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Brady's Civil War (Salamander Book) [Hardcover]

Webb Garrison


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Book Description

2 Jan 2001 Salamander Book
With the outbreak of the American Civil War, Mathew Brady a successful portrait photographer, turned his attention to the scenes of war that surrounded him. This volume contains more than 300 photographs taken by Brady, including images of military leaders, battle and the home front.
--This text refers to an out of print or unavailable edition of this title.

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Amazon.com: 2.6 out of 5 stars  8 reviews
20 of 20 people found the following review helpful
2.0 out of 5 stars Too many errors in Brady's Civil War 5 Mar 2001
By A Customer - Published on Amazon.com
Format:Hardcover
While I agree with the previous review as to quality of Brady's photos, etc., I do not give the book a high rating because of the large number of errors, both major and minor, found in the photo captions. These are of such serious nature as to confuse the non-specialist seeking information, and some are so flagrant as to stagger the imagination as to how they could have happened. A photo of Col. John S. Mosby, the famous "gray ghost" of the confederate army is captioned with the information that he can be identified as a colonel even though he wears no chevrons on his shoulder straps. Well, he isn't wearing shoulder straps, and even if he were, chevrons indicate rank for corporals and sergeants, not colonels, and are worn on the sleeve above the elbow, not on the shoulder straps. The book is literally filled with such mistakes, and one must conclude that Mr. Garrison may not have finished the book prior to his death last summer, and that someone with less knowledge may have been called in to complete it. If such is the case, they picked the wrong person. On page 41, "numerous colonels of the 164th NY Regiment" are shown in an outdoor shot. Whoever did this caption did not know that each regiment had only one colonel(and usually one Lt. Col. and a Major)and these are most likely just the company officers of the regiment. On page 34, we learn that "revolvers were not issued to enlisted men", but they were in cavalry and many artillery units. In one photo, Thaddeus Stevens is identified as the man beaten with a cane by Preston Brooks, when in reality, the victim was Mass. Sen. Charles Sumner(the caning of Sumner). Finally, on page 53, Colonel Stokes is said to have "no gold on his elaborately ornamented sleeve" but the galloons, or sleeve loops are totally gold braid! Errors such as these abound throughout the book and one would hope for a total revision in the near future to make it the book it should be. Charles S. King, educator/civil war collector.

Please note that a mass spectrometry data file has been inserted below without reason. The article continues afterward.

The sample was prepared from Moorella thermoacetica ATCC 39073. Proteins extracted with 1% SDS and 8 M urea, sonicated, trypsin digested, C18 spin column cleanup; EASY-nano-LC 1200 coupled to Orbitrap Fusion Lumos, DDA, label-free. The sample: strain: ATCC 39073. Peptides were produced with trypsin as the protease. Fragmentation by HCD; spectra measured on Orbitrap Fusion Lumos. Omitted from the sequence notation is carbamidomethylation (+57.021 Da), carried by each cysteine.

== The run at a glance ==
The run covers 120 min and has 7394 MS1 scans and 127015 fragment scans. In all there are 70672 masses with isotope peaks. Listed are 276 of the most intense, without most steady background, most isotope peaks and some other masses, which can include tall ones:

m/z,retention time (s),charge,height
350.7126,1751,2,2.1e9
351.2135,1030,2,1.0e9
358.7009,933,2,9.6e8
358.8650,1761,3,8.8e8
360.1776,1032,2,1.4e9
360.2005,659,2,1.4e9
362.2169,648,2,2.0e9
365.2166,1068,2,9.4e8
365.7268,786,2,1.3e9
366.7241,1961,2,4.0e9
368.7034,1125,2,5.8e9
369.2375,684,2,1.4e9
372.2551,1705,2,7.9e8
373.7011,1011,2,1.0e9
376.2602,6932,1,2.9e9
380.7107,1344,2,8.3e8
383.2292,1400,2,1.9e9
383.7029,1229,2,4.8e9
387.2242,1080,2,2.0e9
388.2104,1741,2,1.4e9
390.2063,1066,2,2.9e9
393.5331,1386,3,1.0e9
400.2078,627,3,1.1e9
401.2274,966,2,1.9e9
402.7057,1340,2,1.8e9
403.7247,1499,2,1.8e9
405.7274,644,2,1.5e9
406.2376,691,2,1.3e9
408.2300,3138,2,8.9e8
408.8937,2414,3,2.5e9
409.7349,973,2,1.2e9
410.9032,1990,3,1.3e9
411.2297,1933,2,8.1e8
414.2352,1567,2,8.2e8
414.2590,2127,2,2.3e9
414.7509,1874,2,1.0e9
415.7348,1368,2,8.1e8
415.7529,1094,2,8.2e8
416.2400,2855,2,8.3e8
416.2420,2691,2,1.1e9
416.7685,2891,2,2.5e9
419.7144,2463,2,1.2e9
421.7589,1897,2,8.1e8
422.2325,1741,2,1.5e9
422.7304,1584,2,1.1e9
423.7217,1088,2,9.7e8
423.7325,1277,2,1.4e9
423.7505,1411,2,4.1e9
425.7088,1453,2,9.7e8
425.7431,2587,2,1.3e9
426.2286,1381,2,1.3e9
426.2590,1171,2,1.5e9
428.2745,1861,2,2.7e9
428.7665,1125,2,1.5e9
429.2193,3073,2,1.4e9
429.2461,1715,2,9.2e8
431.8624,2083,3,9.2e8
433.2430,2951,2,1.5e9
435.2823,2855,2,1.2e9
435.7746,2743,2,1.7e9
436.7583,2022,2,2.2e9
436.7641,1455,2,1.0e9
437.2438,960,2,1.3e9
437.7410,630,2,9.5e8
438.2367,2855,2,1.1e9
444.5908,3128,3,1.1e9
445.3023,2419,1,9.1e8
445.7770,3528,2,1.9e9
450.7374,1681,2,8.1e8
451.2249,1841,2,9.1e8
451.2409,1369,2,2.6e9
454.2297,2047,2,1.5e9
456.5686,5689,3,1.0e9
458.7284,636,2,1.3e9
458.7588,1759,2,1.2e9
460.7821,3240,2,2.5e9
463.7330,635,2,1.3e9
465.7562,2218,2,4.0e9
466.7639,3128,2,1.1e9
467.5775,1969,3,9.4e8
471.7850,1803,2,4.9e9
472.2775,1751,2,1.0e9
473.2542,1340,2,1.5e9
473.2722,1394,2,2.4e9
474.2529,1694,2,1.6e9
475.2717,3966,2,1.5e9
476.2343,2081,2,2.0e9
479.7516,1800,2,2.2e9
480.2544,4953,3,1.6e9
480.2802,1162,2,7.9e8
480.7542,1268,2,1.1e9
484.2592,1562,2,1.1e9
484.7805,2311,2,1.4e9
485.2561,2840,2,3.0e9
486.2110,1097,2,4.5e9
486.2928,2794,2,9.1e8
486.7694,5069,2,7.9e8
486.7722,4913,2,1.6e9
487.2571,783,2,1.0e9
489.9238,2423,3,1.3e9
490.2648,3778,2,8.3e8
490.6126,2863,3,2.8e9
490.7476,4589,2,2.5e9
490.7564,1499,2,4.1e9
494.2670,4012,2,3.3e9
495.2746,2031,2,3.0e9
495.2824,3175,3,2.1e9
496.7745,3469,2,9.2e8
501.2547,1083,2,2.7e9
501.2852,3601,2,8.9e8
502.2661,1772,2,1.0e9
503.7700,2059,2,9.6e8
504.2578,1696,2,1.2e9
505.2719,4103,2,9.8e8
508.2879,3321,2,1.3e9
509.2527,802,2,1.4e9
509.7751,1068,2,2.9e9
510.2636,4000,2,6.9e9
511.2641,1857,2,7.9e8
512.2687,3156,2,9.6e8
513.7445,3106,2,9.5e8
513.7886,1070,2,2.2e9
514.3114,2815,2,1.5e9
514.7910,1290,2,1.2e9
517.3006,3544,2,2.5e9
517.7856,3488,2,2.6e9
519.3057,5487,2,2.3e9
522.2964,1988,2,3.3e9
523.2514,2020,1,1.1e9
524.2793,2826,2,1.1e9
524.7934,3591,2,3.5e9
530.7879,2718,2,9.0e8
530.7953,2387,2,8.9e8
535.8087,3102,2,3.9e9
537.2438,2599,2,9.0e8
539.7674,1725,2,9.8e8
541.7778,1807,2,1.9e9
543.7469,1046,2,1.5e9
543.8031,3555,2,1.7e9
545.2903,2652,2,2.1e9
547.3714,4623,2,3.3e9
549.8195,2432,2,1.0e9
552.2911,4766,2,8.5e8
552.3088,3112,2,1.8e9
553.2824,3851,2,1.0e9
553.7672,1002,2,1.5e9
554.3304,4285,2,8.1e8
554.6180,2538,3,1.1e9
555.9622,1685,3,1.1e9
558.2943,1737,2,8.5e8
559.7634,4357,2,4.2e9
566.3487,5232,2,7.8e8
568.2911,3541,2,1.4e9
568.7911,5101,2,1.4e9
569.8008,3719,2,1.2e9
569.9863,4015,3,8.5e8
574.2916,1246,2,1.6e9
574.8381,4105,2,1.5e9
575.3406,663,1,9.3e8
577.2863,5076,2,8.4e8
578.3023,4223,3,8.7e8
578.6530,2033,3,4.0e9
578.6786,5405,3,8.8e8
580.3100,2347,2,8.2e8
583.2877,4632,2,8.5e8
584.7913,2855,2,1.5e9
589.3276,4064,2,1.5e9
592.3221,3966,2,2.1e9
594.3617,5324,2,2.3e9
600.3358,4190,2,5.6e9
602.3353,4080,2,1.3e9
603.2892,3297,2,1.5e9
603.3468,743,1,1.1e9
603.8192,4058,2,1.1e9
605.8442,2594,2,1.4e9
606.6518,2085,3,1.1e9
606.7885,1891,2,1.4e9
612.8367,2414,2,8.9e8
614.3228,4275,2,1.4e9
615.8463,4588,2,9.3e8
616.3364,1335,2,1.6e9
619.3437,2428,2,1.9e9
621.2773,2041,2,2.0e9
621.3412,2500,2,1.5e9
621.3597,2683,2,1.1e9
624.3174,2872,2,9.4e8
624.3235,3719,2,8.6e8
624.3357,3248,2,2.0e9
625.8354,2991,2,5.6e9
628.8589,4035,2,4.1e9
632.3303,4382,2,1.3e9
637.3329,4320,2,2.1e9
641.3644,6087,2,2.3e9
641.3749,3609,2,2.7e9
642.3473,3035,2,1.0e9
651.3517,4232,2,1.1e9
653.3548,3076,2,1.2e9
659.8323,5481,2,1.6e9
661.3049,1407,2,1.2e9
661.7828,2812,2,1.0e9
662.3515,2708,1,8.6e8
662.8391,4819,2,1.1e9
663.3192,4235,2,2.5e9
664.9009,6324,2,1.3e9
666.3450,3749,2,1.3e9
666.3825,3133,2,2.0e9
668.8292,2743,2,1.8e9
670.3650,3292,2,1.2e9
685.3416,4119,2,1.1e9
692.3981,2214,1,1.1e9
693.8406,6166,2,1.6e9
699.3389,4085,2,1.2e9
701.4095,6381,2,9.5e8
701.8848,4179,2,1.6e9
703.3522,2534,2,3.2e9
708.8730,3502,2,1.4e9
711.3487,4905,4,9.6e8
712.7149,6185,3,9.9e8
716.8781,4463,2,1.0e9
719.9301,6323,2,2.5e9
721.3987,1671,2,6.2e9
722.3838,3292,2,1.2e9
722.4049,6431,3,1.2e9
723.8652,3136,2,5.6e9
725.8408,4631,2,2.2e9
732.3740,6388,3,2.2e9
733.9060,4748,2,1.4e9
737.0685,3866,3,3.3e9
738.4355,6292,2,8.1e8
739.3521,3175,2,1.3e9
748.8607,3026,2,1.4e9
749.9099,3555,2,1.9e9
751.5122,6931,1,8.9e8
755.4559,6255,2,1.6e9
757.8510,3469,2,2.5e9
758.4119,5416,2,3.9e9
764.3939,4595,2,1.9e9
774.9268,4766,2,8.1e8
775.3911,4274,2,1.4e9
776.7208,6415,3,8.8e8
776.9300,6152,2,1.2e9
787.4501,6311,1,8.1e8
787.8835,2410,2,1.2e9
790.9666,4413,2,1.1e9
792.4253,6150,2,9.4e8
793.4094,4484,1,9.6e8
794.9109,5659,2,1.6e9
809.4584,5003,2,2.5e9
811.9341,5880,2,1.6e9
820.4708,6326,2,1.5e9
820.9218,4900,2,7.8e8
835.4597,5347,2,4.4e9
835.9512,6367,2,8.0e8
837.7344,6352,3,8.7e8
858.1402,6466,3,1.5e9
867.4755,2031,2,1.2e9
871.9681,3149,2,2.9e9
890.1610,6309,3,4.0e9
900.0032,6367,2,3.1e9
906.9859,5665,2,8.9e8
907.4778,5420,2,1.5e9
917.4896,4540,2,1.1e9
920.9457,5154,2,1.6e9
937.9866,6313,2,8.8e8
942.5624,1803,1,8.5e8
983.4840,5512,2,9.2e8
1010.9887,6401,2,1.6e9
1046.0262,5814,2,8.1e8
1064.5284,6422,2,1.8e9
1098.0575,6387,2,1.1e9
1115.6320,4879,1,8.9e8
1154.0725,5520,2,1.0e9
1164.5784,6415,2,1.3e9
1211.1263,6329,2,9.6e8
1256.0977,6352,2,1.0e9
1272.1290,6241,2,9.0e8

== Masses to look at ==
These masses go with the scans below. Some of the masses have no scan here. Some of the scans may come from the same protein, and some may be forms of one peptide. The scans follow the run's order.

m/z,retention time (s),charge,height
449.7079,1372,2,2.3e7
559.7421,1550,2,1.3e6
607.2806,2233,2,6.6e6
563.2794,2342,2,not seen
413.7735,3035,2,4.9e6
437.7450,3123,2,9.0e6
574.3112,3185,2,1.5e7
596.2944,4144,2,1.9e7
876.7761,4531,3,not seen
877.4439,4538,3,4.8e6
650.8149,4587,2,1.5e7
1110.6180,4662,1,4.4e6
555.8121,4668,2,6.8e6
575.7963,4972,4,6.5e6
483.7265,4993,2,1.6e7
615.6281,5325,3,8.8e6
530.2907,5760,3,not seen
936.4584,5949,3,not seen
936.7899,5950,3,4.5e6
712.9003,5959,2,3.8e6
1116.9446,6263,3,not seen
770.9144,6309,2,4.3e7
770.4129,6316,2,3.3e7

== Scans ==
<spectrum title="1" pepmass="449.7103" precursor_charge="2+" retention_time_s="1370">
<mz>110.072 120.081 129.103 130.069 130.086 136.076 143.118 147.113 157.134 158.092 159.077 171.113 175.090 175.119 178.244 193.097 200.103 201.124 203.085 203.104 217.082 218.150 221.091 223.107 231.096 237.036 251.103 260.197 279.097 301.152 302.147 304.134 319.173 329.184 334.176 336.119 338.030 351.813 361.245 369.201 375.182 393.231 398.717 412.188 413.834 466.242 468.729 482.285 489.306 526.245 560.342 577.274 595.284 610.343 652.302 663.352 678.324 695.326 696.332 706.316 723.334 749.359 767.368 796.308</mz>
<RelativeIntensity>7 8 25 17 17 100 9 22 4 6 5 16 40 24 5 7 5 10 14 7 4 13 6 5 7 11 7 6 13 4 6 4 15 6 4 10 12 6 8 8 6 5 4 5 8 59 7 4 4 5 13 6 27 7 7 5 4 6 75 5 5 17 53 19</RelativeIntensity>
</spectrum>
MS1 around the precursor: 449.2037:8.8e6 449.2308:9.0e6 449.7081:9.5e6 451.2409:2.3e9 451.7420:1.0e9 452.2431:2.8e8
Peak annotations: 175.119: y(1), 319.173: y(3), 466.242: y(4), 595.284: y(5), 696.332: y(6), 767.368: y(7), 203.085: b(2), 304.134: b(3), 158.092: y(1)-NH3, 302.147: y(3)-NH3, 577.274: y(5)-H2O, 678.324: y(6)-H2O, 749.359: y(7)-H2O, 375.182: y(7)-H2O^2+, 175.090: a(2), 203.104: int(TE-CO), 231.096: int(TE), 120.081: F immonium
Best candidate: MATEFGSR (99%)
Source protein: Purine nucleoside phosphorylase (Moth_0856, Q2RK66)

9 of 10 people found the following review helpful
2.0 out of 5 stars Doesn't appear to have been edited 16 Mar 2001
By M. Tosko - Published on Amazon.com
Format:Hardcover
This collection has some fabulous photographs, but the errant, often ungrammatical, and sometimes incomprehensible descriptions accompanying the photos is offputting, to say the least. Also, the introductory page to each chapter has the font aligned in the center, rather than on the lefthand margin. While this may not seem important, in a visual book such as this, it is not only annoying, but plain hard to read! Finally, the font-size occasionally changes in mid-sentence. Unbelievable! This thing looks rushed into print.